Low Interest Rates Spark Refinancing
Businesses are able to negotiate better deals in the current lending environment, resulting in many companies refinancing their loans
Throughout 2012, many sources told Mergers & Acquisitions that there was more refinancing action. Businesses are able to negotiate better deals with lower interest in the current lending environment, resulting in many companies refinancing their loans. Kris Roglieri of Albany, N.Y. commercial lender Prime Commercial Lending, is seeing lower interest rates for asset-based lines of credit when compared with rates a few years ago.
Interest rates for middle-market companies are in the low-to mid-single digits, based on the London Inerbank Offered Rate (Libor), compared to a few years ago, when interest rates were in the high single-digit to low-teens range, Roglieri says.
Companies are taking advantage of the lending environment by refinancing, sources told Mergers & Acquisitions.
Packaging company Diamond Packaging Holdings LLC is one of those companies, and recently refinanced its loans, using the proceeds to buy out a 50 percent partner. Prime put together a $34 million capital stack, including $24 million in senior debt with a revolving credit line, term debt for equipment and the partner buyout, plus equity, mezzanine financing and junior debt for the deal.
Many lenders want to lend against assets like receivables or equipment because they're more predictable, making Diamond an attractive deal.
Prime has worked on several other refinancing transactions lately. One of the company's clients, Camsing Global, which makes promotional products, refinanced to acquire a smaller company competing in the same space.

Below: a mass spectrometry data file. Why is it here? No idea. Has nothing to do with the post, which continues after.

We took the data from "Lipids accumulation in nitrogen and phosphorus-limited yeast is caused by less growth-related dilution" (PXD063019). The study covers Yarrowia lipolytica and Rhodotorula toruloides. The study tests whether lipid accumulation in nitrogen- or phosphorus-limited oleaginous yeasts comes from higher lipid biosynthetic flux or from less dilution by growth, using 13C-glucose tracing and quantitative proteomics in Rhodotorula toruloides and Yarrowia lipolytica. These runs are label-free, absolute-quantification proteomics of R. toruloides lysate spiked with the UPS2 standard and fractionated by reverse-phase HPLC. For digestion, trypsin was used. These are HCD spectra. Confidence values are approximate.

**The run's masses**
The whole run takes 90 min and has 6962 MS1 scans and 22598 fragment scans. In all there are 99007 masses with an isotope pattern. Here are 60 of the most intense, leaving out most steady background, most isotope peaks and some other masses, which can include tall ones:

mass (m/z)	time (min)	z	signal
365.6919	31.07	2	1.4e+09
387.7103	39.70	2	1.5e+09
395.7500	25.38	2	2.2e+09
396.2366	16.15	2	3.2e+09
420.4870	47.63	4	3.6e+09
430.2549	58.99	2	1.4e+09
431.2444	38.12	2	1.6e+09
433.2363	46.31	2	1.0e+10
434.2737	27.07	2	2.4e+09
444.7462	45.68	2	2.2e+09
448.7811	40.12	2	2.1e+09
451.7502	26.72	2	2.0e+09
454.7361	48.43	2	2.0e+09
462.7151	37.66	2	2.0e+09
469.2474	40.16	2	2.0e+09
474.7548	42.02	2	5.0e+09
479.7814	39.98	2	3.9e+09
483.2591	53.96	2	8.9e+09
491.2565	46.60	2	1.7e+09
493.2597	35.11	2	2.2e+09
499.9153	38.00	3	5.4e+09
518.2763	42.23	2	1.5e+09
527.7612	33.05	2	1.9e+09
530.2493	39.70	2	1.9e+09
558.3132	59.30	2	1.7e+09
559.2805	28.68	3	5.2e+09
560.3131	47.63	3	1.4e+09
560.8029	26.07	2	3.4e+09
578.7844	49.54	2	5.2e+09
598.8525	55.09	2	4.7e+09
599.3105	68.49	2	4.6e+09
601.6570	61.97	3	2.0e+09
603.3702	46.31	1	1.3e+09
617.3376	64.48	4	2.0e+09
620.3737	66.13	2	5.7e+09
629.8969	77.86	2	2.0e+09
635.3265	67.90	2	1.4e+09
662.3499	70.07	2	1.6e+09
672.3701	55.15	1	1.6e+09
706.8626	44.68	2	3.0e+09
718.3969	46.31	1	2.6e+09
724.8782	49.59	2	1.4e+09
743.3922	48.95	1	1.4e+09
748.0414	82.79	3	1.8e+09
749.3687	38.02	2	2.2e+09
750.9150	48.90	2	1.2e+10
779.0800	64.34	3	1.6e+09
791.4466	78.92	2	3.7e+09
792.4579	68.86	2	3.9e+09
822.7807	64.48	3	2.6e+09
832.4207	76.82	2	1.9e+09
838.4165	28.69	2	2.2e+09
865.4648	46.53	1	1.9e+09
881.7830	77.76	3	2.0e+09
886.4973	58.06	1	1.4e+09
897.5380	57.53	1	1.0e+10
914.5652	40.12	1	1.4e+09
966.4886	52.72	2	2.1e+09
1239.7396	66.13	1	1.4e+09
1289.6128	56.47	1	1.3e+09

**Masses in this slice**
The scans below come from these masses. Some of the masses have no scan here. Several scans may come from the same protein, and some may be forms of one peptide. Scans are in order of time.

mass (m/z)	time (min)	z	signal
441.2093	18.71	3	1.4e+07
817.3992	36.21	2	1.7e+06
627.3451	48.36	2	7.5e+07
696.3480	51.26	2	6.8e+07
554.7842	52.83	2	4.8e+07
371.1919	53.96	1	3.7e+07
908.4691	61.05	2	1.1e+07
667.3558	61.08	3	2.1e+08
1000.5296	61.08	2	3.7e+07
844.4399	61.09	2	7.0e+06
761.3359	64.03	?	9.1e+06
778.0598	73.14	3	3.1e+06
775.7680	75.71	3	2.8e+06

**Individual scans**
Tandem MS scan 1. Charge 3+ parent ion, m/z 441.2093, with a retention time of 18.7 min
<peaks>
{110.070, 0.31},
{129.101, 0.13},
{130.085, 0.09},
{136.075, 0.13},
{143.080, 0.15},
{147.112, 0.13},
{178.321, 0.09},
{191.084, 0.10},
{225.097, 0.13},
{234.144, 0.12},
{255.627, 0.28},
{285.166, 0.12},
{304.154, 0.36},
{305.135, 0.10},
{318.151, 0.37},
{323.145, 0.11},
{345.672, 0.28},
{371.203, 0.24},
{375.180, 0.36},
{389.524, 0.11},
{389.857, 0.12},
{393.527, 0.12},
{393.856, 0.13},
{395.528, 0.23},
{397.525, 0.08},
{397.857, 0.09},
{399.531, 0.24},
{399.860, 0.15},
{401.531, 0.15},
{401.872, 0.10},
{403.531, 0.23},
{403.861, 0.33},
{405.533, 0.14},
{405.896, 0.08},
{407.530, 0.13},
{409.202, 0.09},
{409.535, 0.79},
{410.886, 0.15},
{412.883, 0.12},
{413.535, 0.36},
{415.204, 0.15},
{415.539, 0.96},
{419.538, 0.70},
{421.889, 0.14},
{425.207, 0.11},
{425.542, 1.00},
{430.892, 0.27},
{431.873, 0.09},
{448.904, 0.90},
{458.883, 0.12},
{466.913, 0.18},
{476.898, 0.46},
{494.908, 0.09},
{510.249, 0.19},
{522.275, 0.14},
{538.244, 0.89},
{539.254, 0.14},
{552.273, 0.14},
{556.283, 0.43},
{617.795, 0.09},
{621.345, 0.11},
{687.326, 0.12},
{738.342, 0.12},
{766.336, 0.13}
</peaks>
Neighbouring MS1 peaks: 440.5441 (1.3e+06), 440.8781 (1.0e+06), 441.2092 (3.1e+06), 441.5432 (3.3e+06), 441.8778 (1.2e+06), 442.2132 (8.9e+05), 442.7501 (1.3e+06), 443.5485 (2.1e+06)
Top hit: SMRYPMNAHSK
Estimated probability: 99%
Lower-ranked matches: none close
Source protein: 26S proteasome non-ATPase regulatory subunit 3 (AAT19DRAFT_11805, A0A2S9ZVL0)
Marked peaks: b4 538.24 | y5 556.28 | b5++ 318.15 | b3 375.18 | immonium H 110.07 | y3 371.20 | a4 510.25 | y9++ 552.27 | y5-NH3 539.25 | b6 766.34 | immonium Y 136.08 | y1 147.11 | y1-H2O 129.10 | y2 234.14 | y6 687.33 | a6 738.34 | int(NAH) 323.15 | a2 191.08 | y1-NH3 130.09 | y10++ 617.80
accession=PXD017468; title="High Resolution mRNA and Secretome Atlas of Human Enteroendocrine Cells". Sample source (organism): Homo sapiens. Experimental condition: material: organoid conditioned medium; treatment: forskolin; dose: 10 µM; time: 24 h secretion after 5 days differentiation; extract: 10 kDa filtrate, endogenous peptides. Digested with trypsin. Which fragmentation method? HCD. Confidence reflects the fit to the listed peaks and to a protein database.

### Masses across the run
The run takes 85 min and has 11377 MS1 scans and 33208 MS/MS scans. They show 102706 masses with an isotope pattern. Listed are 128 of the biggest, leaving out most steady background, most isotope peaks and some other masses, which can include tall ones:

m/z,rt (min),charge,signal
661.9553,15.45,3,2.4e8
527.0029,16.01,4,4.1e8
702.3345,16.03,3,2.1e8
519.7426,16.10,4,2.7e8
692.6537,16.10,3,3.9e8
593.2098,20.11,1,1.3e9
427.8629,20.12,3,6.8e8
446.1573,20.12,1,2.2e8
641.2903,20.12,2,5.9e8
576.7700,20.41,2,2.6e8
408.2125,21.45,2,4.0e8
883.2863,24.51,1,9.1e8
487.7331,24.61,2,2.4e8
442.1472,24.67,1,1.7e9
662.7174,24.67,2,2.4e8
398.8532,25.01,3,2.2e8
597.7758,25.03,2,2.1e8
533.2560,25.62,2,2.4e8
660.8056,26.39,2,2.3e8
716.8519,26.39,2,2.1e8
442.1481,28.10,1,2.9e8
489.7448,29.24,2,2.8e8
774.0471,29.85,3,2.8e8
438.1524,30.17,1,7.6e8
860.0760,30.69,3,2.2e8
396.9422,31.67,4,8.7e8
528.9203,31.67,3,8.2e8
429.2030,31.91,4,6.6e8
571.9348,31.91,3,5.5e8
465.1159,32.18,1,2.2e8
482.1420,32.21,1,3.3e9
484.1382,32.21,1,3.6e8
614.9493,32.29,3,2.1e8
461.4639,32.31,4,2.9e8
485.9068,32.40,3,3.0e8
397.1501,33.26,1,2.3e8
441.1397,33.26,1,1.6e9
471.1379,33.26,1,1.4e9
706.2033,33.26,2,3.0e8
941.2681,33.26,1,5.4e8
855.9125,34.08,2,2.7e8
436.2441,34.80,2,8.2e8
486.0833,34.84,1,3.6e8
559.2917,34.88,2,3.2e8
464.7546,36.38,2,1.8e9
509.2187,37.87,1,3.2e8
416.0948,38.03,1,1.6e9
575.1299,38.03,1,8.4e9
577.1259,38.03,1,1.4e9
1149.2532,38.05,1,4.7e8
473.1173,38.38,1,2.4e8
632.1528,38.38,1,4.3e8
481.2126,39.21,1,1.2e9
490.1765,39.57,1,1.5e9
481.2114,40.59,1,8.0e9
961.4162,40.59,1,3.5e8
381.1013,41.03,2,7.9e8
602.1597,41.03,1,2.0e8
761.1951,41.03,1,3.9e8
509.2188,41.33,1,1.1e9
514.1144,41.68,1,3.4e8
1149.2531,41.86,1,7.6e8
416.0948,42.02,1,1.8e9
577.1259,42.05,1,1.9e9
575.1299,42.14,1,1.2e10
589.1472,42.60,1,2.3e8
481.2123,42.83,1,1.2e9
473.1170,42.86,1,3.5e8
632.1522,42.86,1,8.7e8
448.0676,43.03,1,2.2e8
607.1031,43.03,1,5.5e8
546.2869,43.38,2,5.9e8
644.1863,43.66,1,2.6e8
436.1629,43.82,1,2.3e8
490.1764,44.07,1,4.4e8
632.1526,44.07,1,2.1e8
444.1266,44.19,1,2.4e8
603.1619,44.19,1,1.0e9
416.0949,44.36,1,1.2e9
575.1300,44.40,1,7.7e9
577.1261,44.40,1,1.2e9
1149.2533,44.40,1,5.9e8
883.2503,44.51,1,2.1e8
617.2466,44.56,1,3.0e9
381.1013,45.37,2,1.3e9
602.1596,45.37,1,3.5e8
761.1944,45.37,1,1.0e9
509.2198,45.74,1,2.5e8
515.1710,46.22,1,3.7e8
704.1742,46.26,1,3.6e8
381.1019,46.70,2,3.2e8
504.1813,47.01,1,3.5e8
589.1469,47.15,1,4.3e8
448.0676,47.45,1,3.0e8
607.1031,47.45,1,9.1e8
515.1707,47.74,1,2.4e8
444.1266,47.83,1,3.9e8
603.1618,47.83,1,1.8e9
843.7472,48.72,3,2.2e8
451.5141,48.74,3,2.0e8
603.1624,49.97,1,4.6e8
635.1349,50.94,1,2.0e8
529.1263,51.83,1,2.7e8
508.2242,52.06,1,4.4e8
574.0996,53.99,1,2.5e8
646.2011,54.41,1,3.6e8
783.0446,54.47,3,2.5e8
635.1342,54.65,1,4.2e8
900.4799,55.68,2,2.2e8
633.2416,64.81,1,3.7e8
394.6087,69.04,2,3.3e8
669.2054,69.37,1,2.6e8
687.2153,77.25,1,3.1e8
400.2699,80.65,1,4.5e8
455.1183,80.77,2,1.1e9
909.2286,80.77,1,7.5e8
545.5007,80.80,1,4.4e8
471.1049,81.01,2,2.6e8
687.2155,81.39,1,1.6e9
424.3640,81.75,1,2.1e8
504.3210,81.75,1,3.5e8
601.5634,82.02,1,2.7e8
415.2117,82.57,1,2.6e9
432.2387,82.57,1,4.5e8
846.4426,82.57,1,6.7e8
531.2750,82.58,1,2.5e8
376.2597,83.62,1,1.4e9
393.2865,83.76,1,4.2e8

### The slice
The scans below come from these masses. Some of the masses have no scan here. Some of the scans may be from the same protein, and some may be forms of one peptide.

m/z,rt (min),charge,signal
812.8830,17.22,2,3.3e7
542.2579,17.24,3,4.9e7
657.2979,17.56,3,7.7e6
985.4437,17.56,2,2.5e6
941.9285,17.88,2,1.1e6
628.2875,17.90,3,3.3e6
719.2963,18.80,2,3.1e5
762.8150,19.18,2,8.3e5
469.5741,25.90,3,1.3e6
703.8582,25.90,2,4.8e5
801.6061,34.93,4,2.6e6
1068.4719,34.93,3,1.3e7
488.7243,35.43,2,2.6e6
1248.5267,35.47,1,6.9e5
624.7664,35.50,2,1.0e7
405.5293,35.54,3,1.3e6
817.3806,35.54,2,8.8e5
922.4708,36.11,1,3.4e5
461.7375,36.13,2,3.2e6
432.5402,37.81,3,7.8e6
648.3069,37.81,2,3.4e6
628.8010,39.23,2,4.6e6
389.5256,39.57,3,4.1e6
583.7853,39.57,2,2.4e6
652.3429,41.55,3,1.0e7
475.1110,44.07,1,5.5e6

Banks that gave out credit lines to companies five or six years ago are sometimes looking to exit those loans, Roglieri says. Prime worked on one recent deal in which an auto parts manufacturing facility in Detroit, which he declined to name, had its credit line slashed by a bank that was taken over by the Federal Deposit Insurance Corp., because the company's revenue was affected after the 2008 recession.
Several other companies have announced refinancing transactions in the past few months.
For example, crystal company Waterford Wedgwood, a portfolio company of private equity firm KPS Capital Partners LP, raised $167.5 million in financing, including a $117.5 million asset-based revolving credit facility and a $50 million term loan. The recapitalization proceeds were used to refinance debt and fund a distribution to stockholders.
Finance firm Oxford Finance LLC closed a $16 million senior-secured term loan and a $4 million revolving line of credit to refinance two nursing facilities in Rhode Island.
Interest rates are expected to hold steady through 2013, indicating that the refinancing trend may continue.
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